The photos your show on your website, social media and marketing materials reflect how potential customers view your business, paddling lifestyle / culture and help them determine if you're a good fit.
Here's a few tips to improve your photos used in paddling websites, social media and print marketing:
Use of Generic Stock Photos:
- Grabbing stock photos that have no relevance to your location, type of paddling or mission will confuse potential customers who may move on to another business or your competition.
- If you say you have a strong safety ethic and use leashes and PFD's but show stock photos of people wearing none of these, then you are not backing up your own mission and/or company policy. And it may contradict your risk management plan.
- If you say you use MTI lifejackets and SurfTech boards but the stock photos don't show these, again you're not showing authenticity and are losing out on getting additional free marketing from the brands you work with. For example, I work with MTI and they use my class photos for their marketing and tag my business and list my company website.
- Generic stock photos just look corny. Real people in real locations using your gear is authentic and genuine.
Poorly Lit or Dark Photos:
- Dark, underexposed photos don't sell well. Where I live in Seattle, folks are very sensitive to the weather. Our paddling business is mostly in the summer, only on sunny days. This means folks don't see value or are excited by cloudy or stormy days. If you show images shot on a sunny day but that look dark, potential customers will think 'that looks cold' or 'I'll wait until summer!'.
- Only post properly lit images even if lightened in an image editing program. Add warmth (temp), sharpness, contrast, saturation.
- In Instagram, level horizon in Adjust. Add Brightness, contrast, structure, warmth, saturation, vignette to highlight the subject more, tilt shift to focus on a specific object or person (great for making a bad photo look better) and finally sharpen. Be careful with the Filters as some get pretty arty. Be consistent with your filters - Be all b/w, color, arty or not. Don't go too crazy on tweaking.
Inspire Confidence with your Photos:
- Too often I see photos on SUP websites with students looking uncomfortable, awkward, in between strokes or sitting. Your potential customer is already nervous about standing, may have low self-esteem or feel they have bad balance. Or they've already struggled to stand on a rental or bad lesson. You should inspire confidence in your photos. Not only properly lit images but those that show confident students standing and taking a forward stroke (vs changing hands). Or those that have been paddling standing for awhile so are feeling good vs just having stood up 2 secs before and look like they're barely balanced. If you show folks sitting, then show another photo juxtaposed with the student standing up showing a progression. Or explain why they're sitting - 'Learning to paddle up wind' 'trying kayak (or canoe style)'.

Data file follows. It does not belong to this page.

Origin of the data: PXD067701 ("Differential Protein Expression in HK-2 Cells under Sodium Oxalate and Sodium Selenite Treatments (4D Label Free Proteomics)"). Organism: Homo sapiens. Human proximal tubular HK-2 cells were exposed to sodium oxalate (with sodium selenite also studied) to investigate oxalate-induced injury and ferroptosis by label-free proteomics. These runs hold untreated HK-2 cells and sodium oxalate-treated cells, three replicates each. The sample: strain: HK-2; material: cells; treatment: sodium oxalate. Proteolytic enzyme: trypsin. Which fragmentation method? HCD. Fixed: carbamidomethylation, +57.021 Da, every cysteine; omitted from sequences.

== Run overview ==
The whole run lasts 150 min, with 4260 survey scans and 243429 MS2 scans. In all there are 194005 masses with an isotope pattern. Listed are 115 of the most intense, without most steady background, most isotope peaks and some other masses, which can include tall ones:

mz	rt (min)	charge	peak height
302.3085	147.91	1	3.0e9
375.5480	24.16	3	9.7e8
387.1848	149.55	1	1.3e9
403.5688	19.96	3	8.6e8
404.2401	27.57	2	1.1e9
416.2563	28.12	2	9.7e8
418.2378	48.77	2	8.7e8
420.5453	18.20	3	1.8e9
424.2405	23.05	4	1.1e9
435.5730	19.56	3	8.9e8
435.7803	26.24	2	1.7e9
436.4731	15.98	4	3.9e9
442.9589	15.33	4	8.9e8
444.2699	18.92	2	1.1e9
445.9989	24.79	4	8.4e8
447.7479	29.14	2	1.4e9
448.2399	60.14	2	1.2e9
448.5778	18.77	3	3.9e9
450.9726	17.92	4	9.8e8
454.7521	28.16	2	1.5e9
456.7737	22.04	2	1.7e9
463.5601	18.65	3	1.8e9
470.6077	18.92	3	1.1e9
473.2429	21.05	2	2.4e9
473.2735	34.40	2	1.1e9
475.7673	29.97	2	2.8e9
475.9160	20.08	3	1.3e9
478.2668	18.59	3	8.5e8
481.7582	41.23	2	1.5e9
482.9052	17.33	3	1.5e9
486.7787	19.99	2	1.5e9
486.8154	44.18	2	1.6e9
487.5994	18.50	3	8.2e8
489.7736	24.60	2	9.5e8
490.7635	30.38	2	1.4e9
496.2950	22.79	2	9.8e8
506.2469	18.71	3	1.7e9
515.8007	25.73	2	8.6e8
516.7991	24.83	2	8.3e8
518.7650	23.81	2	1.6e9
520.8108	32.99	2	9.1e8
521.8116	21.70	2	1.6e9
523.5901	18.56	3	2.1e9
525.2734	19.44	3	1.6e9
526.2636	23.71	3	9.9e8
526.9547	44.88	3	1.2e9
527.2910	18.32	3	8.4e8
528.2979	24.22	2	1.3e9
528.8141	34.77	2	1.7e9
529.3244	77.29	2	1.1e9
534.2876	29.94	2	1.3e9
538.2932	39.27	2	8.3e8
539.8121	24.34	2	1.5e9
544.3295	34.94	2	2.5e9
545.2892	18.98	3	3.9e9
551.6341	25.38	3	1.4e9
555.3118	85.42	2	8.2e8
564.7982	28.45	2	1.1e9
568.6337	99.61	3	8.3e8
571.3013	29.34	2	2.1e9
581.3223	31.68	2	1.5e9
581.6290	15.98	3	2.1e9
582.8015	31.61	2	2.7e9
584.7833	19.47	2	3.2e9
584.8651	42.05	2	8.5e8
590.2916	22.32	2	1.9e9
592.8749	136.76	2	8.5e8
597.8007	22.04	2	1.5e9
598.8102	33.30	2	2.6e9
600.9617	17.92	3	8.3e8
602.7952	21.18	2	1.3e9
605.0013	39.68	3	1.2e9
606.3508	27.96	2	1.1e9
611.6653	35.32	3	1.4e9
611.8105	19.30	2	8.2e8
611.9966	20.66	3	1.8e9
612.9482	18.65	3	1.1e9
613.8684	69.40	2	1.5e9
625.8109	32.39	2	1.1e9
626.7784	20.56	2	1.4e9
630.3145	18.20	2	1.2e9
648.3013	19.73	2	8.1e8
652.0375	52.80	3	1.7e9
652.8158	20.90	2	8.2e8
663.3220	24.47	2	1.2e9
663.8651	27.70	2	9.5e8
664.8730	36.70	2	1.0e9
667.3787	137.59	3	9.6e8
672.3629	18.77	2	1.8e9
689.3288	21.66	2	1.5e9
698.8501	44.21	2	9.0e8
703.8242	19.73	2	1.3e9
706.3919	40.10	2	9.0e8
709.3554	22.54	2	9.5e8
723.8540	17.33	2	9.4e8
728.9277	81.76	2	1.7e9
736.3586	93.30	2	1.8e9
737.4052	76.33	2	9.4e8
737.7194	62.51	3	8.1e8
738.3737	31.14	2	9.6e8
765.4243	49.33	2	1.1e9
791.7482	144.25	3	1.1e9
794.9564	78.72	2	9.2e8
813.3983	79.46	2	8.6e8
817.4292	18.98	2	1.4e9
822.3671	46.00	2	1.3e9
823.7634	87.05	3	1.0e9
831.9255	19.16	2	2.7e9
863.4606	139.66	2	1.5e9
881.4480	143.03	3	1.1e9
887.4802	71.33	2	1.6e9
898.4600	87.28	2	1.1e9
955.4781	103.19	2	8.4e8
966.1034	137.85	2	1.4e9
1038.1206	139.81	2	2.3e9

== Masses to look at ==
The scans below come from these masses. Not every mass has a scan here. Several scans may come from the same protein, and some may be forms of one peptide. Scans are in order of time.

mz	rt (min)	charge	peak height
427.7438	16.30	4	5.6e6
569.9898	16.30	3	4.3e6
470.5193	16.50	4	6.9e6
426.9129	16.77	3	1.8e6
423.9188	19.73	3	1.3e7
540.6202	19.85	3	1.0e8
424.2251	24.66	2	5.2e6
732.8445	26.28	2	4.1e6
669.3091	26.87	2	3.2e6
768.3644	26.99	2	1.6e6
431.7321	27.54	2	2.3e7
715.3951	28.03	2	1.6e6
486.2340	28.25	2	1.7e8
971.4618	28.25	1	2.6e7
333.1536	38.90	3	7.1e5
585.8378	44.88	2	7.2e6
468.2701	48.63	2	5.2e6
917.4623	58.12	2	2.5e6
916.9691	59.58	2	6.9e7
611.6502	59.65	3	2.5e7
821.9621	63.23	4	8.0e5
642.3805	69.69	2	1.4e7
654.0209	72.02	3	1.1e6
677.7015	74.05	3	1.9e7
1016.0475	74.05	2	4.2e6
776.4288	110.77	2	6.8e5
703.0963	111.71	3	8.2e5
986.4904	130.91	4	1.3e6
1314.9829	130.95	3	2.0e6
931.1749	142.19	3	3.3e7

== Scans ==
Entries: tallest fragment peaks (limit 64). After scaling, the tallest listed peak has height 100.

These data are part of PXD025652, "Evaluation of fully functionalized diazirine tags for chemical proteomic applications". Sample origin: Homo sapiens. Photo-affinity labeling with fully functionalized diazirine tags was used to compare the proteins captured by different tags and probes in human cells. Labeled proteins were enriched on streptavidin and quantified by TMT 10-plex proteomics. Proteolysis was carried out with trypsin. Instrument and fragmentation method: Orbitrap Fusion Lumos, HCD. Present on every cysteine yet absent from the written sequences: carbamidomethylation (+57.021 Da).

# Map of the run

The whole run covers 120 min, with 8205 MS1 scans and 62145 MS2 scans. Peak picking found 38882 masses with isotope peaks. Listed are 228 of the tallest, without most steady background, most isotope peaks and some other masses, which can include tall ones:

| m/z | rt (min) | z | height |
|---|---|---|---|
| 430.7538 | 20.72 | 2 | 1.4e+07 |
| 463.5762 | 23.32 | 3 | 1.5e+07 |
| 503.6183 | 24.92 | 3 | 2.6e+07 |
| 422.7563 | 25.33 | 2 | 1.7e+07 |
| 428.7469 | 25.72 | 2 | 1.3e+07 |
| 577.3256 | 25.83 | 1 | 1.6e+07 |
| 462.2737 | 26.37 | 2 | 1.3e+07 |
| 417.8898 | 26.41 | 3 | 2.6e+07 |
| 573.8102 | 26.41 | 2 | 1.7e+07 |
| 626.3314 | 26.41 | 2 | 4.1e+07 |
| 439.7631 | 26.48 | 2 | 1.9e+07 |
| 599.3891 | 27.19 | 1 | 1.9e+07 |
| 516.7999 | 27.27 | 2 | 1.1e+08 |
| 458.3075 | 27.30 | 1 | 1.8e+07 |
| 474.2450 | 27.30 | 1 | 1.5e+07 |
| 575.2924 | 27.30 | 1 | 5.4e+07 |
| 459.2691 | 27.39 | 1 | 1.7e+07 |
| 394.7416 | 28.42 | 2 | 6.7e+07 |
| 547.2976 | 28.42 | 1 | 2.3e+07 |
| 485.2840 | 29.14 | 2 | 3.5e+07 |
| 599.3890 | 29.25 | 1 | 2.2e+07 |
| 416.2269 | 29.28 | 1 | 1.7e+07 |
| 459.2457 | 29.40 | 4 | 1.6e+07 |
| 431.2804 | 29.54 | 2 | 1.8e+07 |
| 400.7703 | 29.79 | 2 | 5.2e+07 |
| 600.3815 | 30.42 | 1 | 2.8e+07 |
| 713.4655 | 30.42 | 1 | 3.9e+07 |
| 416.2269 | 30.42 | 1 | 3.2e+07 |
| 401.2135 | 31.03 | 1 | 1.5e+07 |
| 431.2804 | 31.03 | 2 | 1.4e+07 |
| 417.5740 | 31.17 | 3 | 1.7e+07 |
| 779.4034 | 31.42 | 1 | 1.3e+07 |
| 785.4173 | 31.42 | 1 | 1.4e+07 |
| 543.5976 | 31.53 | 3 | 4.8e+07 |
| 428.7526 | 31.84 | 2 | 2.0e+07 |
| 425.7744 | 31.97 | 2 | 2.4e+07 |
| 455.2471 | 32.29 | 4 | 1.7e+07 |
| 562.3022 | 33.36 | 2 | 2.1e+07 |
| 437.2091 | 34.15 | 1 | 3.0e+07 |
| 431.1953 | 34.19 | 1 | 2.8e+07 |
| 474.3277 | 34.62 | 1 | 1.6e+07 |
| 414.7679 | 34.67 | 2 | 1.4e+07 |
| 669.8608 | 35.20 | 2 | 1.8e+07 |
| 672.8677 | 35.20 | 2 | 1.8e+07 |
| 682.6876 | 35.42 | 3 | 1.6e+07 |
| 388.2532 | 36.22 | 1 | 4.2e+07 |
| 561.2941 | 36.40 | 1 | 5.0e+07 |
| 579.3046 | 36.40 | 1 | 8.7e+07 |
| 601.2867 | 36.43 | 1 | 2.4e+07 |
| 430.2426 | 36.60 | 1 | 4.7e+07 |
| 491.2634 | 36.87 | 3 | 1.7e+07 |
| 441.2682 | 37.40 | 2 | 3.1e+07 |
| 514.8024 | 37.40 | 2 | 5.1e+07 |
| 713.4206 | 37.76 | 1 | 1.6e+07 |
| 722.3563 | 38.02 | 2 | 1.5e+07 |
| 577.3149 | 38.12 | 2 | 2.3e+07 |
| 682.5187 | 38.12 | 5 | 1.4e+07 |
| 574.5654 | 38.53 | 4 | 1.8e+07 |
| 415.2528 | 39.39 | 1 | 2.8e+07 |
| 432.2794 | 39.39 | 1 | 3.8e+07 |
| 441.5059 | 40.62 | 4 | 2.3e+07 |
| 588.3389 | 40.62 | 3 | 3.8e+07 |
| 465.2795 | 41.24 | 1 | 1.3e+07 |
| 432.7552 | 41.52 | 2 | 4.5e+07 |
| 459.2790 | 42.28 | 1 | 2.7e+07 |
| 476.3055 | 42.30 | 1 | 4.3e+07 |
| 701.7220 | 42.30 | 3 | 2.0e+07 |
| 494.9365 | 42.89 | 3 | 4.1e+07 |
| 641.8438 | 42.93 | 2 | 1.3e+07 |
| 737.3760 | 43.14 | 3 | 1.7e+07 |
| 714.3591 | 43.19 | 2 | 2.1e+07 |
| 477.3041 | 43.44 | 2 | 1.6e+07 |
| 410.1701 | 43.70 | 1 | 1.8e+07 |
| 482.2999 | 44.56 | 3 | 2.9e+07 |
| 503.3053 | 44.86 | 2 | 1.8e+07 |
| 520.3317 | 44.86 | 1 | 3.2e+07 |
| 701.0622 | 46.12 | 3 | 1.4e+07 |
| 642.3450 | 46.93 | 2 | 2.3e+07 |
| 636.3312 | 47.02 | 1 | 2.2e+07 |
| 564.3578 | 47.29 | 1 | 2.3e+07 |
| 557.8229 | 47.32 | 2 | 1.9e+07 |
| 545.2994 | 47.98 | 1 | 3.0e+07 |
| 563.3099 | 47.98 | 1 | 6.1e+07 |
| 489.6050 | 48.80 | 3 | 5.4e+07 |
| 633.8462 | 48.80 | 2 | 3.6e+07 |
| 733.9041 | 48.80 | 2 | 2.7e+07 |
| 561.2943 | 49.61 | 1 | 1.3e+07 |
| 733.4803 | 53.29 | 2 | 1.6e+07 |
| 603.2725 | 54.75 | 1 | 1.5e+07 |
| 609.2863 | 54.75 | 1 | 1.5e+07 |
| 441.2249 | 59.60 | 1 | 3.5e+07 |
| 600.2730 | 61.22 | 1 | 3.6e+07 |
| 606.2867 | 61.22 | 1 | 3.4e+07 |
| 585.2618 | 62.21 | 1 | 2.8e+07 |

- Many feel that wearing a vest PFD may be uncomfortable or they've previously had a blocky orange PFD (life jacket) from a rental or lesson. If you show your students in crappy uncomfortable gear, you'll lose customers.
How to Get Great Photos:
- Hire a photographer by paying, barter/trade or find a photo student looking to build their portfolio. Make sure you discuss and create a contract with them prior that you want to show authentic photos of your shop/business/brand vs high fashion or images that don't depict your safety mission (lacking life jackets, leashes etc). Asking them to shoot editorial style will be the most real pov.
- Shoot your own via a GoPro or similar camera either hand held, attached to your paddle and on-shore casual portrait style, or group selfie. Shoot several of each to avoid blinkers, folks looking away or in-between paddle strokes. Raise baseball hat lids to avoid dark eyes.
- Add a line item to your Waiver asking your customers to allow you to use their photos for marketing. Essentially the same as a model release. I've only had one student in 8 years turn this down.
- Separate elements. Meaning, no telephone pole coming out of paddler's heads, separate paddlers vs blending together. Simplicity sells. Confusion, well, is just confusing and uninteresting.
- Download an easy to use photo editing app. Search for 'best free photo editing app/software' and start to try a few out that may work for you. I use Lightroom Mobile or just Instagram then re-use those edited photos for other purposes. Keep it simple so you will make and edit great photos vs feeling it's too hard and time consuming.
- These days you don't need a fancy camera to shoot great photos. I just my iPhone 6s. As a former commercial photographer, I still upload a few of those iPhone images to a stock agency for royalty sales (my former job). 5k camera? Save the money for better paddling equipment for your business or hire a great photographer.
- Where to find a great photographer? Check the directories for the ASMP, APA, PPA or ask friends for recommendations. You can also start paying attention to local media for photogs shooting similar images. For barter/trades create a contract as those can get iffy or a miscommunication could lead to a bad experience.
Bonus Tip - Want to shoot better photos? Shoot more photos more often. Practice does make perfect. You can also take photo workshops in-person or view how to photo seminars on places like Creative Live. For my sup business, I post a daily photo. This keeps me shooting and keeps my marketing consistent. Not all photos are happy students. Many show my paddling lifestyle, recent trips, surf outings, beach clean-ups (and beach trash), and marine life.